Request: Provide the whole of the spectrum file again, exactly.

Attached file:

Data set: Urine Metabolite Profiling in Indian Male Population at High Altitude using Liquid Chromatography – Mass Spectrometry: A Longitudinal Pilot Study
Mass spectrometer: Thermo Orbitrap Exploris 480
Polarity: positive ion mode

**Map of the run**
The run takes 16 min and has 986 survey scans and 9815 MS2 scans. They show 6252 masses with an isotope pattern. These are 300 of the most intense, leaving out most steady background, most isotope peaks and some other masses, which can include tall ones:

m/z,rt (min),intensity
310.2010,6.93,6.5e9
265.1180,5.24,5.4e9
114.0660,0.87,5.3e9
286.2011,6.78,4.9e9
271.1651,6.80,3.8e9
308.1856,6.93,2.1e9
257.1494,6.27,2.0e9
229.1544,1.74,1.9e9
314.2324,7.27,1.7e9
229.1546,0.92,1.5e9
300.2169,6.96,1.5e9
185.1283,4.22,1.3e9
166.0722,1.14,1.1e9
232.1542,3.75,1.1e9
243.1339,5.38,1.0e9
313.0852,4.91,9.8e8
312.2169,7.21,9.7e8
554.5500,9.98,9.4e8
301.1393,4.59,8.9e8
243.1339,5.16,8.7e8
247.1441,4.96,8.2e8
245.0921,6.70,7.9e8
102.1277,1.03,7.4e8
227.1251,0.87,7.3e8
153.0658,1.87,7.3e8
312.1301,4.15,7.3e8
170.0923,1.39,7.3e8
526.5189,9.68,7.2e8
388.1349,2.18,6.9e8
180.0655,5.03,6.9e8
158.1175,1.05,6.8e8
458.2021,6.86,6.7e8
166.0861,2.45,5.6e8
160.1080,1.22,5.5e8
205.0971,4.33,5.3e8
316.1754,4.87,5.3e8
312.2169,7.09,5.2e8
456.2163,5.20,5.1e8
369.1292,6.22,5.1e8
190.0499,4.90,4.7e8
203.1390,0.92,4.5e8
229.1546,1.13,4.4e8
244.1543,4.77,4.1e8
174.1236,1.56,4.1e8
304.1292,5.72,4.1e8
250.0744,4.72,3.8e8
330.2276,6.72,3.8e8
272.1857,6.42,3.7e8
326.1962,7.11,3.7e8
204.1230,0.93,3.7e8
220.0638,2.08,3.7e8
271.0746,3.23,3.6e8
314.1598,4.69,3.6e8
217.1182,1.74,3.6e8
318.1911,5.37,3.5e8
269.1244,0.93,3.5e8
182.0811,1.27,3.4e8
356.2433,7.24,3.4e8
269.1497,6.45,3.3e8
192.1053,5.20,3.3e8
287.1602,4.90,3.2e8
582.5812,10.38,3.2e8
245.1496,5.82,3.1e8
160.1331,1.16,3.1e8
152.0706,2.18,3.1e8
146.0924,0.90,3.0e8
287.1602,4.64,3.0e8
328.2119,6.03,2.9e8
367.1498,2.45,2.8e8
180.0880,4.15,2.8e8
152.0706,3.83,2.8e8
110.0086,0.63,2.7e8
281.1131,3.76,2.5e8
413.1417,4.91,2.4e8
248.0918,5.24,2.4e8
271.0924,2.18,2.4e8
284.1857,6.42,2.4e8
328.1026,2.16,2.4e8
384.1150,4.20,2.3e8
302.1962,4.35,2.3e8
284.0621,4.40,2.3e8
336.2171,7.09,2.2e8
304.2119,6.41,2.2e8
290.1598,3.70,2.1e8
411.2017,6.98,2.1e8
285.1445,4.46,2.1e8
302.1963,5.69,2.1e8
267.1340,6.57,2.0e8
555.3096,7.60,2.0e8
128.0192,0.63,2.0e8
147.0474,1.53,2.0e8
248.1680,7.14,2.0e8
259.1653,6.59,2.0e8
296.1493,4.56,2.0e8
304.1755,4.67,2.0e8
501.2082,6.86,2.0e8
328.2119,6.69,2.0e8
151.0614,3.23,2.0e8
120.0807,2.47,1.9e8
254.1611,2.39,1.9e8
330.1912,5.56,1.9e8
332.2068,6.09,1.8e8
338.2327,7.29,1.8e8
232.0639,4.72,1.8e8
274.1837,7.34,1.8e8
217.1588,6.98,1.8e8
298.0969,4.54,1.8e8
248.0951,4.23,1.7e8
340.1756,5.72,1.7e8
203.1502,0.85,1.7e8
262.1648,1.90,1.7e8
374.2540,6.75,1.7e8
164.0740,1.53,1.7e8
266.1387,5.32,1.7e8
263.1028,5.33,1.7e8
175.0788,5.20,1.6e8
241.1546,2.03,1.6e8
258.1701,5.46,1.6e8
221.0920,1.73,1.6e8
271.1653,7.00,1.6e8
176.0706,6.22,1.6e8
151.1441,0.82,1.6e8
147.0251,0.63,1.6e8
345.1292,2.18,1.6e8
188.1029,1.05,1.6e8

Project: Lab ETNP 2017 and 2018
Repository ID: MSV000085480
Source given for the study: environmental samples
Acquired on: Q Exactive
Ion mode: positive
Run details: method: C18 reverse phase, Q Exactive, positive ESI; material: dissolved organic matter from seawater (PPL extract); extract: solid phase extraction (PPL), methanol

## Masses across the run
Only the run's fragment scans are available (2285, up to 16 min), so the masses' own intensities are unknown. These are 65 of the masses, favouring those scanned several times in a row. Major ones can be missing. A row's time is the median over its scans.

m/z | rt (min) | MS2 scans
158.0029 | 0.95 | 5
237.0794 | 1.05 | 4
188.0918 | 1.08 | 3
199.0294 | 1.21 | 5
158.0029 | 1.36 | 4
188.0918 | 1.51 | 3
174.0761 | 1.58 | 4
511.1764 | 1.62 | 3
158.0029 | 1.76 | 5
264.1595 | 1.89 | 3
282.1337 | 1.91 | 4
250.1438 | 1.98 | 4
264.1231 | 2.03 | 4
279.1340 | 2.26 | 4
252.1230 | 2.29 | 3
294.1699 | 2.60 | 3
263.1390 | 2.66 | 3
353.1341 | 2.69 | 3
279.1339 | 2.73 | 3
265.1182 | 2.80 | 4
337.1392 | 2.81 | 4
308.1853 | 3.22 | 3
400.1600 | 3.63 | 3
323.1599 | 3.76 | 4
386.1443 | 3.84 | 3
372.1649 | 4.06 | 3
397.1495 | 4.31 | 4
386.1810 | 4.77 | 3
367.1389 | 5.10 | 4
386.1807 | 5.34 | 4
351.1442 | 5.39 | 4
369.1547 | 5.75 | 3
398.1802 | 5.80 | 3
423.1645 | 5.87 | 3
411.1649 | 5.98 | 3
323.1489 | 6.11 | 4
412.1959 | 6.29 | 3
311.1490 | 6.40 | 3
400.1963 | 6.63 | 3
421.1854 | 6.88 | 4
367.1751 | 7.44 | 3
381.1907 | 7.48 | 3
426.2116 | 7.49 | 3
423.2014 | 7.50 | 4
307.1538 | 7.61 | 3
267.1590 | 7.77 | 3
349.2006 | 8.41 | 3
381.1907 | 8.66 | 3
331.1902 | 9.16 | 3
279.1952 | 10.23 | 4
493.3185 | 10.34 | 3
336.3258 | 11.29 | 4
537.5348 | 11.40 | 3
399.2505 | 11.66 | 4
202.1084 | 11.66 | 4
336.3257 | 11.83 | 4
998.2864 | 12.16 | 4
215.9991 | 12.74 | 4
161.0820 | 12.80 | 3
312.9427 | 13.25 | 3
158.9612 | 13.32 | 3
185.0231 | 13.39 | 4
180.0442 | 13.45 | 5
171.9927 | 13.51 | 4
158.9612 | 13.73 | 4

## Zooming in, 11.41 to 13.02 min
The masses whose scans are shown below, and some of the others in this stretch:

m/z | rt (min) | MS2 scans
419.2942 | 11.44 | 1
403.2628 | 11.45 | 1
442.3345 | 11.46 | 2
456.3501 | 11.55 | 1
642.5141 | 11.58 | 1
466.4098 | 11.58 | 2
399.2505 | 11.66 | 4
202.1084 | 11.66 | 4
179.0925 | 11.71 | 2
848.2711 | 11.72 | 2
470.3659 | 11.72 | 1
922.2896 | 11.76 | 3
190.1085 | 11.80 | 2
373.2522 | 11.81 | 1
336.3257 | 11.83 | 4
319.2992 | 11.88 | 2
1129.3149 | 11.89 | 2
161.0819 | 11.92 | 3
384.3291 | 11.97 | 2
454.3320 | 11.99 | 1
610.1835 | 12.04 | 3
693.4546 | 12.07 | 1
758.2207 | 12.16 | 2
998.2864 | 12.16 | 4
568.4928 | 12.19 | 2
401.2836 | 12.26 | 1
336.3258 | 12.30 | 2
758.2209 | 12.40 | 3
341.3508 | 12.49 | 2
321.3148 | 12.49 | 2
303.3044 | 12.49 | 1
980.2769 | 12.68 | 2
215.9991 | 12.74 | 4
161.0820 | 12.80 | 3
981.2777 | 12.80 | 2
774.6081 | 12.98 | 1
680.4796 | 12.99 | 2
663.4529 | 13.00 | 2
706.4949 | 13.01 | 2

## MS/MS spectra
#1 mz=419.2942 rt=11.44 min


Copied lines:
Data set: Urine Metabolite Profiling in Indian Male Population at High Altitude using Liquid Chromatography – Mass Spectrometry: A Longitudinal Pilot Study
Mass spectrometer: Thermo Orbitrap Exploris 480
Polarity: positive ion mode

**Map of the run**
The run takes 16 min and has 986 survey scans and 9815 MS2 scans. They show 6252 masses with an isotope pattern. These are 300 of the most intense, leaving out most steady background, most isotope peaks and some other masses, which can include tall ones:

m/z,rt (min),intensity
310.2010,6.93,6.5e9
265.1180,5.24,5.4e9
114.0660,0.87,5.3e9
286.2011,6.78,4.9e9
271.1651,6.80,3.8e9
308.1856,6.93,2.1e9
257.1494,6.27,2.0e9
229.1544,1.74,1.9e9
314.2324,7.27,1.7e9
229.1546,0.92,1.5e9
300.2169,6.96,1.5e9
185.1283,4.22,1.3e9
166.0722,1.14,1.1e9
232.1542,3.75,1.1e9
243.1339,5.38,1.0e9
313.0852,4.91,9.8e8
312.2169,7.21,9.7e8
554.5500,9.98,9.4e8
301.1393,4.59,8.9e8
243.1339,5.16,8.7e8
247.1441,4.96,8.2e8
245.0921,6.70,7.9e8
102.1277,1.03,7.4e8
227.1251,0.87,7.3e8
153.0658,1.87,7.3e8
312.1301,4.15,7.3e8
170.0923,1.39,7.3e8
526.5189,9.68,7.2e8
388.1349,2.18,6.9e8
180.0655,5.03,6.9e8
158.1175,1.05,6.8e8
458.2021,6.86,6.7e8
166.0861,2.45,5.6e8
160.1080,1.22,5.5e8
205.0971,4.33,5.3e8
316.1754,4.87,5.3e8
312.2169,7.09,5.2e8
456.2163,5.20,5.1e8
369.1292,6.22,5.1e8
190.0499,4.90,4.7e8
203.1390,0.92,4.5e8
229.1546,1.13,4.4e8
244.1543,4.77,4.1e8
174.1236,1.56,4.1e8
304.1292,5.72,4.1e8
250.0744,4.72,3.8e8
330.2276,6.72,3.8e8
272.1857,6.42,3.7e8
326.1962,7.11,3.7e8
204.1230,0.93,3.7e8
220.0638,2.08,3.7e8
271.0746,3.23,3.6e8
314.1598,4.69,3.6e8
217.1182,1.74,3.6e8
318.1911,5.37,3.5e8
269.1244,0.93,3.5e8
182.0811,1.27,3.4e8
356.2433,7.24,3.4e8
269.1497,6.45,3.3e8
192.1053,5.20,3.3e8
287.1602,4.90,3.2e8
582.5812,10.38,3.2e8
245.1496,5.82,3.1e8
160.1331,1.16,3.1e8
152.0706,2.18,3.1e8
146.0924,0.90,3.0e8
287.1602,4.64,3.0e8
328.2119,6.03,2.9e8
367.1498,2.45,2.8e8
180.0880,4.15,2.8e8
152.0706,3.83,2.8e8
110.0086,0.63,2.7e8
281.1131,3.76,2.5e8
413.1417,4.91,2.4e8
248.0918,5.24,2.4e8
271.0924,2.18,2.4e8
284.1857,6.42,2.4e8
328.1026,2.16,2.4e8
384.1150,4.20,2.3e8
302.1962,4.35,2.3e8
284.0621,4.40,2.3e8
336.2171,7.09,2.2e8
304.2119,6.41,2.2e8
290.1598,3.70,2.1e8
411.2017,6.98,2.1e8
285.1445,4.46,2.1e8
302.1963,5.69,2.1e8
267.1340,6.57,2.0e8
555.3096,7.60,2.0e8
128.0192,0.63,2.0e8
147.0474,1.53,2.0e8
248.1680,7.14,2.0e8
259.1653,6.59,2.0e8
296.1493,4.56,2.0e8
304.1755,4.67,2.0e8
501.2082,6.86,2.0e8
328.2119,6.69,2.0e8
151.0614,3.23,2.0e8
120.0807,2.47,1.9e8
254.1611,2.39,1.9e8
330.1912,5.56,1.9e8
332.2068,6.09,1.8e8
338.2327,7.29,1.8e8
232.0639,4.72,1.8e8
274.1837,7.34,1.8e8
217.1588,6.98,1.8e8
298.0969,4.54,1.8e8
248.0951,4.23,1.7e8
340.1756,5.72,1.7e8
203.1502,0.85,1.7e8
262.1648,1.90,1.7e8
374.2540,6.75,1.7e8
164.0740,1.53,1.7e8
266.1387,5.32,1.7e8
263.1028,5.33,1.7e8
175.0788,5.20,1.6e8
241.1546,2.03,1.6e8
258.1701,5.46,1.6e8
221.0920,1.73,1.6e8
271.1653,7.00,1.6e8
176.0706,6.22,1.6e8
151.1441,0.82,1.6e8
147.0251,0.63,1.6e8
345.1292,2.18,1.6e8
188.1029,1.05,1.6e8

Project: Lab ETNP 2017 and 2018
Repository ID: MSV000085480
Source given for the study: environmental samples
Acquired on: Q Exactive
Ion mode: positive
Run details: method: C18 reverse phase, Q Exactive, positive ESI; material: dissolved organic matter from seawater (PPL extract); extract: solid phase extraction (PPL), methanol

## Masses across the run
Only the run's fragment scans are available (2285, up to 16 min), so the masses' own intensities are unknown. These are 65 of the masses, favouring those scanned several times in a row. Major ones can be missing. A row's time is the median over its scans.

m/z | rt (min) | MS2 scans
158.0029 | 0.95 | 5
237.0794 | 1.05 | 4
188.0918 | 1.08 | 3
199.0294 | 1.21 | 5
158.0029 | 1.36 | 4
188.0918 | 1.51 | 3
174.0761 | 1.58 | 4
511.1764 | 1.62 | 3
158.0029 | 1.76 | 5
264.1595 | 1.89 | 3
282.1337 | 1.91 | 4
250.1438 | 1.98 | 4
264.1231 | 2.03 | 4
279.1340 | 2.26 | 4
252.1230 | 2.29 | 3
294.1699 | 2.60 | 3
263.1390 | 2.66 | 3
353.1341 | 2.69 | 3
279.1339 | 2.73 | 3
265.1182 | 2.80 | 4
337.1392 | 2.81 | 4
308.1853 | 3.22 | 3
400.1600 | 3.63 | 3
323.1599 | 3.76 | 4
386.1443 | 3.84 | 3
372.1649 | 4.06 | 3
397.1495 | 4.31 | 4
386.1810 | 4.77 | 3
367.1389 | 5.10 | 4
386.1807 | 5.34 | 4
351.1442 | 5.39 | 4
369.1547 | 5.75 | 3
398.1802 | 5.80 | 3
423.1645 | 5.87 | 3
411.1649 | 5.98 | 3
323.1489 | 6.11 | 4
412.1959 | 6.29 | 3
311.1490 | 6.40 | 3
400.1963 | 6.63 | 3
421.1854 | 6.88 | 4
367.1751 | 7.44 | 3
381.1907 | 7.48 | 3
426.2116 | 7.49 | 3
423.2014 | 7.50 | 4
307.1538 | 7.61 | 3
267.1590 | 7.77 | 3
349.2006 | 8.41 | 3
381.1907 | 8.66 | 3
331.1902 | 9.16 | 3
279.1952 | 10.23 | 4
493.3185 | 10.34 | 3
336.3258 | 11.29 | 4
537.5348 | 11.40 | 3
399.2505 | 11.66 | 4
202.1084 | 11.66 | 4
336.3257 | 11.83 | 4
998.2864 | 12.16 | 4
215.9991 | 12.74 | 4
161.0820 | 12.80 | 3
312.9427 | 13.25 | 3
158.9612 | 13.32 | 3
185.0231 | 13.39 | 4
180.0442 | 13.45 | 5
171.9927 | 13.51 | 4
158.9612 | 13.73 | 4

## Zooming in, 11.41 to 13.02 min
The masses whose scans are shown below, and some of the others in this stretch:

m/z | rt (min) | MS2 scans
419.2942 | 11.44 | 1
403.2628 | 11.45 | 1
442.3345 | 11.46 | 2
456.3501 | 11.55 | 1
642.5141 | 11.58 | 1
466.4098 | 11.58 | 2
399.2505 | 11.66 | 4
202.1084 | 11.66 | 4
179.0925 | 11.71 | 2
848.2711 | 11.72 | 2
470.3659 | 11.72 | 1
922.2896 | 11.76 | 3
190.1085 | 11.80 | 2
373.2522 | 11.81 | 1
336.3257 | 11.83 | 4
319.2992 | 11.88 | 2
1129.3149 | 11.89 | 2
161.0819 | 11.92 | 3
384.3291 | 11.97 | 2
454.3320 | 11.99 | 1
610.1835 | 12.04 | 3
693.4546 | 12.07 | 1
758.2207 | 12.16 | 2
998.2864 | 12.16 | 4
568.4928 | 12.19 | 2
401.2836 | 12.26 | 1
336.3258 | 12.30 | 2
758.2209 | 12.40 | 3
341.3508 | 12.49 | 2
321.3148 | 12.49 | 2
303.3044 | 12.49 | 1
980.2769 | 12.68 | 2
215.9991 | 12.74 | 4
161.0820 | 12.80 | 3
981.2777 | 12.80 | 2
774.6081 | 12.98 | 1
680.4796 | 12.99 | 2
663.4529 | 13.00 | 2
706.4949 | 13.01 | 2

## MS/MS spectra
#1 mz=419.2942 rt=11.44 min